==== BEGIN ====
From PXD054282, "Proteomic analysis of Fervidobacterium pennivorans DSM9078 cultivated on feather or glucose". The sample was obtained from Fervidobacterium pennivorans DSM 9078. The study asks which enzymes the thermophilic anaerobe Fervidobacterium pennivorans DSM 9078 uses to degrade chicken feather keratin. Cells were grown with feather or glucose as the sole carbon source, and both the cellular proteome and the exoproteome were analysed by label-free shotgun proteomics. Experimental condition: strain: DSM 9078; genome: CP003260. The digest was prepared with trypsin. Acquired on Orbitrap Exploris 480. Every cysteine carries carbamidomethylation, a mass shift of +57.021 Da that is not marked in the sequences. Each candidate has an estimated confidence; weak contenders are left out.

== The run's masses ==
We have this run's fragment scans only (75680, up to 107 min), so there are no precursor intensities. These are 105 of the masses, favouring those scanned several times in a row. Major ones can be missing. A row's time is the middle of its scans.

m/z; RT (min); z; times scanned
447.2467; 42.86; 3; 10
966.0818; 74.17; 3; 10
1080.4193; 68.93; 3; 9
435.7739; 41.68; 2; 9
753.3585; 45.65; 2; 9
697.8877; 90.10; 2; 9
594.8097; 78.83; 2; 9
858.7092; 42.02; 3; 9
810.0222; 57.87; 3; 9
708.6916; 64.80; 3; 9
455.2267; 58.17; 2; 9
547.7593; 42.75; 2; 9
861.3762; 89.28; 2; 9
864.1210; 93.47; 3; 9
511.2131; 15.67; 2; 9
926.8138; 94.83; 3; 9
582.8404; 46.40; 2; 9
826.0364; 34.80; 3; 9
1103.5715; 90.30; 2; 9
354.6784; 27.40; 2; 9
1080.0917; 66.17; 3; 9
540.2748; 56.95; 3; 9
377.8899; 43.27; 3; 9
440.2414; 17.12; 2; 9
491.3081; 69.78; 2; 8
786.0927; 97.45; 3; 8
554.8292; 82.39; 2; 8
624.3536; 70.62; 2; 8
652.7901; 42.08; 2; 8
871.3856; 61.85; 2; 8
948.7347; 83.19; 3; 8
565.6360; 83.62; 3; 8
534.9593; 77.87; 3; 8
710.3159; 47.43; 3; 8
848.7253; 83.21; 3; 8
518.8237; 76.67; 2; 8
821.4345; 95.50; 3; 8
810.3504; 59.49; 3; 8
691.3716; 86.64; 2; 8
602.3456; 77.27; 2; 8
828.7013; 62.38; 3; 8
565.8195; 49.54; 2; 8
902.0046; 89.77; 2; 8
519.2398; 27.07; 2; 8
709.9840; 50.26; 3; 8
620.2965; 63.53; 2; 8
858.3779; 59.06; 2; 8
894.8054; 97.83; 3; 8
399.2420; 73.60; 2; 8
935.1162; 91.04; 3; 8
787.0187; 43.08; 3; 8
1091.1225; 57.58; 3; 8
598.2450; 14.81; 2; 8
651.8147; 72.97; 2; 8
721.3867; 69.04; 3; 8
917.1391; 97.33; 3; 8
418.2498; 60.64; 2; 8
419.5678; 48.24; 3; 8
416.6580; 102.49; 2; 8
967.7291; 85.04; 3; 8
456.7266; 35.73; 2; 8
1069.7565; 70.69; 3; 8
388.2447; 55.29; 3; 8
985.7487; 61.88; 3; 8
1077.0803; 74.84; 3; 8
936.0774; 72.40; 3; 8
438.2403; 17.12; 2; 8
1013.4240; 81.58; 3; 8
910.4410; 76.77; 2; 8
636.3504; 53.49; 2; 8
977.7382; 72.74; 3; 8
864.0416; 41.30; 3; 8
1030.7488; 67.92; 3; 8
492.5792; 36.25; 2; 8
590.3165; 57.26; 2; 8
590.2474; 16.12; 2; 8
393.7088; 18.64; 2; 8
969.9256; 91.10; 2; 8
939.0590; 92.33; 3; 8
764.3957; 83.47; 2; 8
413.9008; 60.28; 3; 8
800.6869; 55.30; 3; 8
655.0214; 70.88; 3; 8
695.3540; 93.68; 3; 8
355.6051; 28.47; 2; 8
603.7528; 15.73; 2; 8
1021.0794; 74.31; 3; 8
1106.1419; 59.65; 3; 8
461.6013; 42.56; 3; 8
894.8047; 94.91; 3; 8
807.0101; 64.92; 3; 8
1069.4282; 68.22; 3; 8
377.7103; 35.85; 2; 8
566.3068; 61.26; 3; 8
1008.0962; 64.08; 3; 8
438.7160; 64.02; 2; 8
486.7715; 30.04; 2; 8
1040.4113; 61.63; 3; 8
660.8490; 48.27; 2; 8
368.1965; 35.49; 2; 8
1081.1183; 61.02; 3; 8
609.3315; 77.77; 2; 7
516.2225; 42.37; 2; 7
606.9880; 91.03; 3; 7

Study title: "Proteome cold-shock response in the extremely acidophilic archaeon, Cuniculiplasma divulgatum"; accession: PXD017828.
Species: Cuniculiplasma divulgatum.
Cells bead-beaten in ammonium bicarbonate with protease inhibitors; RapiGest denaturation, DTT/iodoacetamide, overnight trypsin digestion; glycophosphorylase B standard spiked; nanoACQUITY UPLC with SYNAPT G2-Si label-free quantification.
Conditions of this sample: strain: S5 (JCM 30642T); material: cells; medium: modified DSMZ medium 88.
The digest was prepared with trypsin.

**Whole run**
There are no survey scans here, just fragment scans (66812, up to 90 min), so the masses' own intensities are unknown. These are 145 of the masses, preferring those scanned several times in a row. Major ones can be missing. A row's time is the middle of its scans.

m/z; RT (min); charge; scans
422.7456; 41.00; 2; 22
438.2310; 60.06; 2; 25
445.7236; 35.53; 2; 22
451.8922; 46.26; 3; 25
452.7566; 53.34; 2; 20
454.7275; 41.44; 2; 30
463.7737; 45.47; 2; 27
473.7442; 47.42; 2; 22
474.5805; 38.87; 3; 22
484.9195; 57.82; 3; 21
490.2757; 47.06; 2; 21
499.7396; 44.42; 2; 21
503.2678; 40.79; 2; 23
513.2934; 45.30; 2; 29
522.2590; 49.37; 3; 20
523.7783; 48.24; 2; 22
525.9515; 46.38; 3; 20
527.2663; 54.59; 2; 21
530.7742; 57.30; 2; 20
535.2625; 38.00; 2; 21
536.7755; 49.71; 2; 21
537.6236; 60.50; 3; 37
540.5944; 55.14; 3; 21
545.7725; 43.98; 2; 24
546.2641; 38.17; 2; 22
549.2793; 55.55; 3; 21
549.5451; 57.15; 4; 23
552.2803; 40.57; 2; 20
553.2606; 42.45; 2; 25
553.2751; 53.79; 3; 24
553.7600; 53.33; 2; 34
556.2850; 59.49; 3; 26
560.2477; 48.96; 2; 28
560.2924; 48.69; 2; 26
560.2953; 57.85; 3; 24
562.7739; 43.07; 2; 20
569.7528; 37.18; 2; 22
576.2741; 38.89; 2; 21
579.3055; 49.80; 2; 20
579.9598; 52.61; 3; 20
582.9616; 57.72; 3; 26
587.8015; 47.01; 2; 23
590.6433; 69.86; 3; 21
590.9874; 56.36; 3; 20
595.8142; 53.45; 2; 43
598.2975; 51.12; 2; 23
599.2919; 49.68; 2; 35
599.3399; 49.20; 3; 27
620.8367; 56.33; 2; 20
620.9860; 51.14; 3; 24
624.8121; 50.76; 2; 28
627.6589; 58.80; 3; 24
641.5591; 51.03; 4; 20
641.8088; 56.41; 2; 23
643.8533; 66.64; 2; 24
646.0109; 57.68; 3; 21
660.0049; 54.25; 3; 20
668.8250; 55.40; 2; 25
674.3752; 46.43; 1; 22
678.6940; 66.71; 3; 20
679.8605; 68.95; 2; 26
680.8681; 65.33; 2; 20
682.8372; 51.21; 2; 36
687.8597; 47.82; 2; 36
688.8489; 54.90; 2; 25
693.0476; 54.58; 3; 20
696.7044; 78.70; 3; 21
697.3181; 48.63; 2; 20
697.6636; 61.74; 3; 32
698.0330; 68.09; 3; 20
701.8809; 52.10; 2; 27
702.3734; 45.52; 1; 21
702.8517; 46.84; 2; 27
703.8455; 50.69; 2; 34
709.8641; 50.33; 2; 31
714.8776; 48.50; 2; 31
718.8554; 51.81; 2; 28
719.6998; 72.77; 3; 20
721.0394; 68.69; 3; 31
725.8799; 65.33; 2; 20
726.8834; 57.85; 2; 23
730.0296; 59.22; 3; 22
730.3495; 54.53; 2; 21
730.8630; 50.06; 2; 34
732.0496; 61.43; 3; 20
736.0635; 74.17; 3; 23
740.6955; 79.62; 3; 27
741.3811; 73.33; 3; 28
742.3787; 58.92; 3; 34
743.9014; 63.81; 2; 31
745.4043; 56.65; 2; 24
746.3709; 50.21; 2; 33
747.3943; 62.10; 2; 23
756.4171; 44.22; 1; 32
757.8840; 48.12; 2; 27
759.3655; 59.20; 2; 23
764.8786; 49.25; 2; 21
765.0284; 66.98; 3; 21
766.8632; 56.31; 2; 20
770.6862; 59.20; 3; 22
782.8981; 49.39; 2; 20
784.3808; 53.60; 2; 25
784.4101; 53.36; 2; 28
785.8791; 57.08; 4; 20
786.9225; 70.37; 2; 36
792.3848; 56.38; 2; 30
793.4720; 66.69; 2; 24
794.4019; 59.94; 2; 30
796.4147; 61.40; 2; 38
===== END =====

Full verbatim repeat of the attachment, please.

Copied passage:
From PXD054282, "Proteomic analysis of Fervidobacterium pennivorans DSM9078 cultivated on feather or glucose". The sample was obtained from Fervidobacterium pennivorans DSM 9078. The study asks which enzymes the thermophilic anaerobe Fervidobacterium pennivorans DSM 9078 uses to degrade chicken feather keratin. Cells were grown with feather or glucose as the sole carbon source, and both the cellular proteome and the exoproteome were analysed by label-free shotgun proteomics. Experimental condition: strain: DSM 9078; genome: CP003260. The digest was prepared with trypsin. Acquired on Orbitrap Exploris 480. Every cysteine carries carbamidomethylation, a mass shift of +57.021 Da that is not marked in the sequences. Each candidate has an estimated confidence; weak contenders are left out.

== The run's masses ==
We have this run's fragment scans only (75680, up to 107 min), so there are no precursor intensities. These are 105 of the masses, favouring those scanned several times in a row. Major ones can be missing. A row's time is the middle of its scans.

m/z; RT (min); z; times scanned
447.2467; 42.86; 3; 10
966.0818; 74.17; 3; 10
1080.4193; 68.93; 3; 9
435.7739; 41.68; 2; 9
753.3585; 45.65; 2; 9
697.8877; 90.10; 2; 9
594.8097; 78.83; 2; 9
858.7092; 42.02; 3; 9
810.0222; 57.87; 3; 9
708.6916; 64.80; 3; 9
455.2267; 58.17; 2; 9
547.7593; 42.75; 2; 9
861.3762; 89.28; 2; 9
864.1210; 93.47; 3; 9
511.2131; 15.67; 2; 9
926.8138; 94.83; 3; 9
582.8404; 46.40; 2; 9
826.0364; 34.80; 3; 9
1103.5715; 90.30; 2; 9
354.6784; 27.40; 2; 9
1080.0917; 66.17; 3; 9
540.2748; 56.95; 3; 9
377.8899; 43.27; 3; 9
440.2414; 17.12; 2; 9
491.3081; 69.78; 2; 8
786.0927; 97.45; 3; 8
554.8292; 82.39; 2; 8
624.3536; 70.62; 2; 8
652.7901; 42.08; 2; 8
871.3856; 61.85; 2; 8
948.7347; 83.19; 3; 8
565.6360; 83.62; 3; 8
534.9593; 77.87; 3; 8
710.3159; 47.43; 3; 8
848.7253; 83.21; 3; 8
518.8237; 76.67; 2; 8
821.4345; 95.50; 3; 8
810.3504; 59.49; 3; 8
691.3716; 86.64; 2; 8
602.3456; 77.27; 2; 8
828.7013; 62.38; 3; 8
565.8195; 49.54; 2; 8
902.0046; 89.77; 2; 8
519.2398; 27.07; 2; 8
709.9840; 50.26; 3; 8
620.2965; 63.53; 2; 8
858.3779; 59.06; 2; 8
894.8054; 97.83; 3; 8
399.2420; 73.60; 2; 8
935.1162; 91.04; 3; 8
787.0187; 43.08; 3; 8
1091.1225; 57.58; 3; 8
598.2450; 14.81; 2; 8
651.8147; 72.97; 2; 8
721.3867; 69.04; 3; 8
917.1391; 97.33; 3; 8
418.2498; 60.64; 2; 8
419.5678; 48.24; 3; 8
416.6580; 102.49; 2; 8
967.7291; 85.04; 3; 8
456.7266; 35.73; 2; 8
1069.7565; 70.69; 3; 8
388.2447; 55.29; 3; 8
985.7487; 61.88; 3; 8
1077.0803; 74.84; 3; 8
936.0774; 72.40; 3; 8
438.2403; 17.12; 2; 8
1013.4240; 81.58; 3; 8
910.4410; 76.77; 2; 8
636.3504; 53.49; 2; 8
977.7382; 72.74; 3; 8
864.0416; 41.30; 3; 8
1030.7488; 67.92; 3; 8
492.5792; 36.25; 2; 8
590.3165; 57.26; 2; 8
590.2474; 16.12; 2; 8
393.7088; 18.64; 2; 8
969.9256; 91.10; 2; 8
939.0590; 92.33; 3; 8
764.3957; 83.47; 2; 8
413.9008; 60.28; 3; 8
800.6869; 55.30; 3; 8
655.0214; 70.88; 3; 8
695.3540; 93.68; 3; 8
355.6051; 28.47; 2; 8
603.7528; 15.73; 2; 8
1021.0794; 74.31; 3; 8
1106.1419; 59.65; 3; 8
461.6013; 42.56; 3; 8
894.8047; 94.91; 3; 8
807.0101; 64.92; 3; 8
1069.4282; 68.22; 3; 8
377.7103; 35.85; 2; 8
566.3068; 61.26; 3; 8
1008.0962; 64.08; 3; 8
438.7160; 64.02; 2; 8
486.7715; 30.04; 2; 8
1040.4113; 61.63; 3; 8
660.8490; 48.27; 2; 8
368.1965; 35.49; 2; 8
1081.1183; 61.02; 3; 8
609.3315; 77.77; 2; 7
516.2225; 42.37; 2; 7
606.9880; 91.03; 3; 7

Study title: "Proteome cold-shock response in the extremely acidophilic archaeon, Cuniculiplasma divulgatum"; accession: PXD017828.
Species: Cuniculiplasma divulgatum.
Cells bead-beaten in ammonium bicarbonate with protease inhibitors; RapiGest denaturation, DTT/iodoacetamide, overnight trypsin digestion; glycophosphorylase B standard spiked; nanoACQUITY UPLC with SYNAPT G2-Si label-free quantification.
Conditions of this sample: strain: S5 (JCM 30642T); material: cells; medium: modified DSMZ medium 88.
The digest was prepared with trypsin.

**Whole run**
There are no survey scans here, just fragment scans (66812, up to 90 min), so the masses' own intensities are unknown. These are 145 of the masses, preferring those scanned several times in a row. Major ones can be missing. A row's time is the middle of its scans.

m/z; RT (min); charge; scans
422.7456; 41.00; 2; 22
438.2310; 60.06; 2; 25
445.7236; 35.53; 2; 22
451.8922; 46.26; 3; 25
452.7566; 53.34; 2; 20
454.7275; 41.44; 2; 30
463.7737; 45.47; 2; 27
473.7442; 47.42; 2; 22
474.5805; 38.87; 3; 22
484.9195; 57.82; 3; 21
490.2757; 47.06; 2; 21
499.7396; 44.42; 2; 21
503.2678; 40.79; 2; 23
513.2934; 45.30; 2; 29
522.2590; 49.37; 3; 20
523.7783; 48.24; 2; 22
525.9515; 46.38; 3; 20
527.2663; 54.59; 2; 21
530.7742; 57.30; 2; 20
535.2625; 38.00; 2; 21
536.7755; 49.71; 2; 21
537.6236; 60.50; 3; 37
540.5944; 55.14; 3; 21
545.7725; 43.98; 2; 24
546.2641; 38.17; 2; 22
549.2793; 55.55; 3; 21
549.5451; 57.15; 4; 23
552.2803; 40.57; 2; 20
553.2606; 42.45; 2; 25
553.2751; 53.79; 3; 24
553.7600; 53.33; 2; 34
556.2850; 59.49; 3; 26
560.2477; 48.96; 2; 28
560.2924; 48.69; 2; 26
560.2953; 57.85; 3; 24
562.7739; 43.07; 2; 20
569.7528; 37.18; 2; 22
576.2741; 38.89; 2; 21
579.3055; 49.80; 2; 20
579.9598; 52.61; 3; 20
582.9616; 57.72; 3; 26
587.8015; 47.01; 2; 23
590.6433; 69.86; 3; 21
590.9874; 56.36; 3; 20
595.8142; 53.45; 2; 43
598.2975; 51.12; 2; 23
599.2919; 49.68; 2; 35
599.3399; 49.20; 3; 27
620.8367; 56.33; 2; 20
620.9860; 51.14; 3; 24
624.8121; 50.76; 2; 28
627.6589; 58.80; 3; 24
641.5591; 51.03; 4; 20
641.8088; 56.41; 2; 23
643.8533; 66.64; 2; 24
646.0109; 57.68; 3; 21
660.0049; 54.25; 3; 20
668.8250; 55.40; 2; 25
674.3752; 46.43; 1; 22
678.6940; 66.71; 3; 20
679.8605; 68.95; 2; 26
680.8681; 65.33; 2; 20
682.8372; 51.21; 2; 36
687.8597; 47.82; 2; 36
688.8489; 54.90; 2; 25
693.0476; 54.58; 3; 20
696.7044; 78.70; 3; 21
697.3181; 48.63; 2; 20
697.6636; 61.74; 3; 32
698.0330; 68.09; 3; 20
701.8809; 52.10; 2; 27
702.3734; 45.52; 1; 21
702.8517; 46.84; 2; 27
703.8455; 50.69; 2; 34
709.8641; 50.33; 2; 31
714.8776; 48.50; 2; 31
718.8554; 51.81; 2; 28
719.6998; 72.77; 3; 20
721.0394; 68.69; 3; 31
725.8799; 65.33; 2; 20
726.8834; 57.85; 2; 23
730.0296; 59.22; 3; 22
730.3495; 54.53; 2; 21
730.8630; 50.06; 2; 34
732.0496; 61.43; 3; 20
736.0635; 74.17; 3; 23
740.6955; 79.62; 3; 27
741.3811; 73.33; 3; 28
742.3787; 58.92; 3; 34
743.9014; 63.81; 2; 31
745.4043; 56.65; 2; 24
746.3709; 50.21; 2; 33
747.3943; 62.10; 2; 23
756.4171; 44.22; 1; 32
757.8840; 48.12; 2; 27
759.3655; 59.20; 2; 23
764.8786; 49.25; 2; 21
765.0284; 66.98; 3; 21
766.8632; 56.31; 2; 20
770.6862; 59.20; 3; 22
782.8981; 49.39; 2; 20
784.3808; 53.60; 2; 25
784.4101; 53.36; 2; 28
785.8791; 57.08; 4; 20
786.9225; 70.37; 2; 36
792.3848; 56.38; 2; 30
793.4720; 66.69; 2; 24
794.4019; 59.94; 2; 30
796.4147; 61.40; 2; 38